Time for a Broader View as Inflation Ticks Back Up to 6.4%
The ride will become unpleasant if you are unable to remain seated on the horse.
Following a 0.1% increase in December, the CPI data for January showed an unexpectedly high 0.5% gain. As a result, the 12-month inflation rate was 6.4%, exceeding estimates but still down from the 6.5% inflation rate in December.
Top US economist and managing director of global macro at TS Lombard, Steven Blitz, stated, “January CPI data make clear that inflation is not dropping to 2% without a recession raising unemployment above 4.5% and this underscores my long-held view that the Fed erred by downshifting hikes.”
According to Jeffrey Roach, chief economist for LPL Financial, “inflation is easing, but the path to lower inflation will not likely be smooth.” He says the Fed won’t make any hasty decisions based on a single report, but it is becoming increasingly likely that inflation won’t slow down quickly enough for the Fed. The University of Michigan’s benchmark survey shows long-haul inflation expectations remain set at 2.9%. This supports the idea that the Fed will raise interest rates by 0.25% at its next meeting rather than switching to larger increases.
These are two radically different views. A problem is that the inflation calculation method has undergone some revisions thanks to the Bureau of Labor Statistics. High housing costs have been a significant factor in the calculation of inflation. The Owner’s Equivalent Rent (OER), which represents what homeowners would typically pay if they weren’t constrained by longer fixed home loans, increased starting in January 2023.
The Bureau stated in 2020 that rent inflation for different types of housing units occasionally diverges, even in the same neighborhoods. That being said, they estimate that between 2013 and 2016, apartment rentals in the United States exceeded rents for detached homes by 0.75 percentage points per year after correcting for location effects.However, as energy costs began to decline, shelter—the category that includes OER as well as apartment rents—became the main driver of increased inflation. That translates into more inflation in January 2023 than it would have under the former model.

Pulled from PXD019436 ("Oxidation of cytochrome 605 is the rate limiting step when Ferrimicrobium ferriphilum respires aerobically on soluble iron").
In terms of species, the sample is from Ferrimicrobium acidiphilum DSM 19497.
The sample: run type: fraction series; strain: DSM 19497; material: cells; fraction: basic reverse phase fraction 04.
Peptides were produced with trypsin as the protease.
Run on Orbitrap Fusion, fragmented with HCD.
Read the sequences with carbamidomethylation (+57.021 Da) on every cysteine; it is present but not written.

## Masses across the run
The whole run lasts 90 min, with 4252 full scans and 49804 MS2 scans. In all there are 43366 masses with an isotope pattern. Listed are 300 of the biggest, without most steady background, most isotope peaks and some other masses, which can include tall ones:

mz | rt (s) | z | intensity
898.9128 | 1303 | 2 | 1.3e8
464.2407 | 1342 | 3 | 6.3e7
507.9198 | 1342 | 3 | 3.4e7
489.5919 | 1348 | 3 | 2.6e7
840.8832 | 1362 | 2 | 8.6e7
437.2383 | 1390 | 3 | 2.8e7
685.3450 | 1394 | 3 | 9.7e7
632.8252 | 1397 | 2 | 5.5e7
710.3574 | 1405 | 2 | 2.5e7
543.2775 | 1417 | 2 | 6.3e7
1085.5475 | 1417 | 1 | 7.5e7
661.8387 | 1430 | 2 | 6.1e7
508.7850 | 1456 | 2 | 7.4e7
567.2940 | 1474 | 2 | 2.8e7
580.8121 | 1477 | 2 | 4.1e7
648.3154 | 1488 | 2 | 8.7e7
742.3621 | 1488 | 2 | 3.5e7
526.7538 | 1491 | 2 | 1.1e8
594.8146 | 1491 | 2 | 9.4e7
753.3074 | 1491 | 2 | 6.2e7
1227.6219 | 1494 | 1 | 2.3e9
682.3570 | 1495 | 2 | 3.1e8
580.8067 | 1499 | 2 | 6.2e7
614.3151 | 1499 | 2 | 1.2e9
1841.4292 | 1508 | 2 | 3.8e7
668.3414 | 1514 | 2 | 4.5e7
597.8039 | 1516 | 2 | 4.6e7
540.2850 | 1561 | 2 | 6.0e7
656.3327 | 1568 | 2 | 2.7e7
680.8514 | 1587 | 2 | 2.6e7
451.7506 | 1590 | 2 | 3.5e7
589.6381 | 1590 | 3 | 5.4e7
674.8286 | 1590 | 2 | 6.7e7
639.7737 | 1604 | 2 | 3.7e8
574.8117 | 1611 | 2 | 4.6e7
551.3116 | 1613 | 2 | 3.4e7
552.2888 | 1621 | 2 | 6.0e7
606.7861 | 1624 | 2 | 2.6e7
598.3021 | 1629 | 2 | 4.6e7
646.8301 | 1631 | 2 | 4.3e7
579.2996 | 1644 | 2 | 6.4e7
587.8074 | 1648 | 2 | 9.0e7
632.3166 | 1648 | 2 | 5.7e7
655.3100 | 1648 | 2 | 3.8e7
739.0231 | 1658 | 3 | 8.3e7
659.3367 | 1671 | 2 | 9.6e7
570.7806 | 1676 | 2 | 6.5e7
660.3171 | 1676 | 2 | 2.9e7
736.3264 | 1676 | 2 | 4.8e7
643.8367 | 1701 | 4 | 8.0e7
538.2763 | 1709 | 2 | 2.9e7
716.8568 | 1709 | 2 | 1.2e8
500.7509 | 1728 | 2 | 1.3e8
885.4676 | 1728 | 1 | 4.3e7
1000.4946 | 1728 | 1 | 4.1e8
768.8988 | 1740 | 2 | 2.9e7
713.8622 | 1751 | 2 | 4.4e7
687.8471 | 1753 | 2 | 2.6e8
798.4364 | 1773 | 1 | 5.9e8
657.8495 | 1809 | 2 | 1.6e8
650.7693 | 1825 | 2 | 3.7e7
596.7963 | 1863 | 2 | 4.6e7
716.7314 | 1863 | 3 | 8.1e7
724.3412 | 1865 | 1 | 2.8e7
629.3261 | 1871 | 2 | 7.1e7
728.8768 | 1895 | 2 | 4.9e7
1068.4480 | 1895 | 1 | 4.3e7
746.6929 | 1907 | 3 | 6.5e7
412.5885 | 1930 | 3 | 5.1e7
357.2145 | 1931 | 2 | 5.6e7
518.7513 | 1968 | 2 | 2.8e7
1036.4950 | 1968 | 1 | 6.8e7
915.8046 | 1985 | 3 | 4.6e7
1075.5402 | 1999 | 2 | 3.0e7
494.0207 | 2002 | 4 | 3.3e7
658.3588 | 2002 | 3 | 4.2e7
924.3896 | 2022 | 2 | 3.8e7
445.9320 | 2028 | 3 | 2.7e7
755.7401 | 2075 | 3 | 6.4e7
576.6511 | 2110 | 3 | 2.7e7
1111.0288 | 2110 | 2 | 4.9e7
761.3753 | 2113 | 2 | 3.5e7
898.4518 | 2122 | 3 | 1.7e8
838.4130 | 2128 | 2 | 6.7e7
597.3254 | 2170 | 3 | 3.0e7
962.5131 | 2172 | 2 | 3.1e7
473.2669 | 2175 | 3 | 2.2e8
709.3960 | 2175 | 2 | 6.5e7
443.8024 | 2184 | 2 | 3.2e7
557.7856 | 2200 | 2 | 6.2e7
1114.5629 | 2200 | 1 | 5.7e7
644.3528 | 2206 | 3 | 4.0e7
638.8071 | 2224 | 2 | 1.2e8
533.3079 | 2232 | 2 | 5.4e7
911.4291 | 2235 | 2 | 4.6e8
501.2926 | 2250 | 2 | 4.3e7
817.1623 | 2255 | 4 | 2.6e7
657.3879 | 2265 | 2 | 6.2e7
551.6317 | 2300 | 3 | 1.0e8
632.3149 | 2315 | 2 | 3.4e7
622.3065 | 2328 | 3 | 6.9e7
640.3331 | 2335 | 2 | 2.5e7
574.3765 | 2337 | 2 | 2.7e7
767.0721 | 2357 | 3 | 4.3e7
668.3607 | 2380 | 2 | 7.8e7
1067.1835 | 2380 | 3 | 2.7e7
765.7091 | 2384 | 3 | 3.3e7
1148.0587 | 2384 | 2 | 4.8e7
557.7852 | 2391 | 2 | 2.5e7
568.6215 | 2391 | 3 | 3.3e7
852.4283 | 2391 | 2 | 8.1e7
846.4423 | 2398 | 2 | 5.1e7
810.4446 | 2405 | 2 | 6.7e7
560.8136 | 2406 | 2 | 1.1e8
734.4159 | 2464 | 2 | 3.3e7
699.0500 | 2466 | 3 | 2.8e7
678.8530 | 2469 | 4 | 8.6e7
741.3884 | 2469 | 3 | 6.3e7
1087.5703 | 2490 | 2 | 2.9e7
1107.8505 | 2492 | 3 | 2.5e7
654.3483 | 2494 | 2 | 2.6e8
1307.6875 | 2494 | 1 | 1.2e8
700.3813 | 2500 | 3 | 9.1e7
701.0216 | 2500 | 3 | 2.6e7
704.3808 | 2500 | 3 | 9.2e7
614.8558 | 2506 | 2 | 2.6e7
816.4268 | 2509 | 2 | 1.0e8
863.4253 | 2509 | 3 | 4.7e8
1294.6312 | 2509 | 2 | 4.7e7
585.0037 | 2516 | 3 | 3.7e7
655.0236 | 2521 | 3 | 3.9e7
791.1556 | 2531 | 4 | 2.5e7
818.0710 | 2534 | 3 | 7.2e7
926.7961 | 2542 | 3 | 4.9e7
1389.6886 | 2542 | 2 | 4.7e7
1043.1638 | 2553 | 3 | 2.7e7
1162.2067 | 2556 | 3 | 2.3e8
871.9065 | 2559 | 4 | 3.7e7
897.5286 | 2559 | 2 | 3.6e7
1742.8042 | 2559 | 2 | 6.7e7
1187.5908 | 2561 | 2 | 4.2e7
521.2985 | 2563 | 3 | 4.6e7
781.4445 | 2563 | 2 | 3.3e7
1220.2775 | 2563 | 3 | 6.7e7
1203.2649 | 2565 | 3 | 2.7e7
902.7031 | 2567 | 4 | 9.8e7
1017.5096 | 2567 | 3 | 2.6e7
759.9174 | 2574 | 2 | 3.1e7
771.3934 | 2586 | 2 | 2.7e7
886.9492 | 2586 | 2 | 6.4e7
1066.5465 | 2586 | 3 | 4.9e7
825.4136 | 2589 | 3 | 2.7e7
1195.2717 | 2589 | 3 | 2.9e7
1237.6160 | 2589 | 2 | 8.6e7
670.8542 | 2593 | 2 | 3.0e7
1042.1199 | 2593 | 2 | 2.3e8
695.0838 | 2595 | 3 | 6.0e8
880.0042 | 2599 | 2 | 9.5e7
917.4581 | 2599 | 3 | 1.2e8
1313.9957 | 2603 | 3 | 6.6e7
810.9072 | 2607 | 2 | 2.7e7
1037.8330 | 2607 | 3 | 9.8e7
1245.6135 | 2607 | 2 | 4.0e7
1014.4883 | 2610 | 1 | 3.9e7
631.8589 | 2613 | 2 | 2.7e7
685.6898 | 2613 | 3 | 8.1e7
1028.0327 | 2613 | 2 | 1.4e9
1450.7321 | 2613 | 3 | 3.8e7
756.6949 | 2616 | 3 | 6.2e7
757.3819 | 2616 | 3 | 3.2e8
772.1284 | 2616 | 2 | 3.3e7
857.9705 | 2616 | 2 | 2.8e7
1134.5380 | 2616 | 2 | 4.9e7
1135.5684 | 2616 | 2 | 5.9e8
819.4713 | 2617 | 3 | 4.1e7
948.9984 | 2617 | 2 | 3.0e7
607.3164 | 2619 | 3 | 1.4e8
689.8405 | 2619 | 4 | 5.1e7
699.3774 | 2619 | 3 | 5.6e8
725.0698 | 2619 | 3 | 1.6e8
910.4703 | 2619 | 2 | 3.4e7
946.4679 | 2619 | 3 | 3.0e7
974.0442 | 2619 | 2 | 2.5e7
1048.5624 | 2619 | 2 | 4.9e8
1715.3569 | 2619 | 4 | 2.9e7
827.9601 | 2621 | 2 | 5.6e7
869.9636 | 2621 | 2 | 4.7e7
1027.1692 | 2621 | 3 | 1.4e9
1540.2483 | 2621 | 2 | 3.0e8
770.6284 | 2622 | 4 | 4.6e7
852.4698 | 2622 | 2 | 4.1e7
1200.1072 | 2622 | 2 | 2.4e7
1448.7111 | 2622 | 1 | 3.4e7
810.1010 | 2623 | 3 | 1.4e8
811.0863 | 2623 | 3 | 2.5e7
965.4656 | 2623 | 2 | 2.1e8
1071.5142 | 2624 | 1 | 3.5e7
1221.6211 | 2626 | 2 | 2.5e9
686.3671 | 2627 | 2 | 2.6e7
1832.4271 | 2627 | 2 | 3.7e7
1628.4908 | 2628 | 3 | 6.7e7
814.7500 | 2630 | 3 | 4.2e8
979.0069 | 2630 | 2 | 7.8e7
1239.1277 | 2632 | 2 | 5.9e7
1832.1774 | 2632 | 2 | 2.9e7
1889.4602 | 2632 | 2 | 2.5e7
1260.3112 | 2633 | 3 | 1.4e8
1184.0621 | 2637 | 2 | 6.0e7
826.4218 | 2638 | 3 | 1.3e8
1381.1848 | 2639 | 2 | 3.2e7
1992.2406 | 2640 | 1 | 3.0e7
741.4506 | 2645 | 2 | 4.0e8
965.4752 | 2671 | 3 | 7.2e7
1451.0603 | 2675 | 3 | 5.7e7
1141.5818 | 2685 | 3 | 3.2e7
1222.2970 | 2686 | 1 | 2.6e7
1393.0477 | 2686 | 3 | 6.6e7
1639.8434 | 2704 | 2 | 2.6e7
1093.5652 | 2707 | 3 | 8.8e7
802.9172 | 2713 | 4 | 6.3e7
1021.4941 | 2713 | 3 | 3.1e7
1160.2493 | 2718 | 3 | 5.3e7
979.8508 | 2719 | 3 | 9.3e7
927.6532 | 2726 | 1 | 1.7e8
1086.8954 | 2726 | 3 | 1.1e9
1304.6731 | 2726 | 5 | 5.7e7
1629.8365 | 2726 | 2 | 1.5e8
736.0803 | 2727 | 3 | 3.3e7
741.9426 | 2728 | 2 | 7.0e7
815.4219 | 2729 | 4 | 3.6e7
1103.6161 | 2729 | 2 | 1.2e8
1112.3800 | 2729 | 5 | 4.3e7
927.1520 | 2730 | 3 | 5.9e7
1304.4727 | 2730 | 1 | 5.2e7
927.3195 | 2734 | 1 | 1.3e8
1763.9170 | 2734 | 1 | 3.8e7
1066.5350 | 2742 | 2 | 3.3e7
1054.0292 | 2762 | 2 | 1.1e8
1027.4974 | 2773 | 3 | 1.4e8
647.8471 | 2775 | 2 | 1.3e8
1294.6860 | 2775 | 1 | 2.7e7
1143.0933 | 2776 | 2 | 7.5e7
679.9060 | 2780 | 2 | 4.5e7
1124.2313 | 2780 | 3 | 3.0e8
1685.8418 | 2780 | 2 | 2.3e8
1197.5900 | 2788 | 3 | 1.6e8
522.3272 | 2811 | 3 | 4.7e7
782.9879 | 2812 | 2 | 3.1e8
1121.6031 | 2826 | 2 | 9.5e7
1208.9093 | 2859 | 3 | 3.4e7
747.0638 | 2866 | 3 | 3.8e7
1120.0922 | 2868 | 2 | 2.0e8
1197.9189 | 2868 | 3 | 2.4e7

In an email, senior economist Dawit Kebede of the Credit Union National Association (CUNA) stated that the rise in property prices was responsible for half of the monthly increase. . “Its contribution to core consumer price index (CPI), excluding food and energy items, is even higher at 60%. The index for housing is a lagged indicator in measuring the CPI relative to current market trends. If this index stayed sideways in January, inflation would have slowed in line with expectations. The CPI is expected to reflect current market declines in housing prices in the second half of the year.”
The human knowledge of a second problem is more pervasive. People search for change even if, statistically speaking, doing so is a surefire path to some form of insanity. The statistical process control and management community cautions against making decisions of this nature. Reacting to every change makes behaviors erratic and is analogous to a rider who doesn’t saddle up firmly. Your experience as a result of the bounces will stay in your memory for a while.Inflation in the U.S. has been reducing for months, and we expect that it will continue to decline to more usual levels through the first half of 2023, said Carlos Vaz, founder, and CEO of CONTI Capital, a multifamily investment company. At the following FOMC meeting in March, the Fed is expected to raise interest rates by an additional 25 basis points because inflation is still running reasonably high and the labor market isn’t showing many signs of a big downturn.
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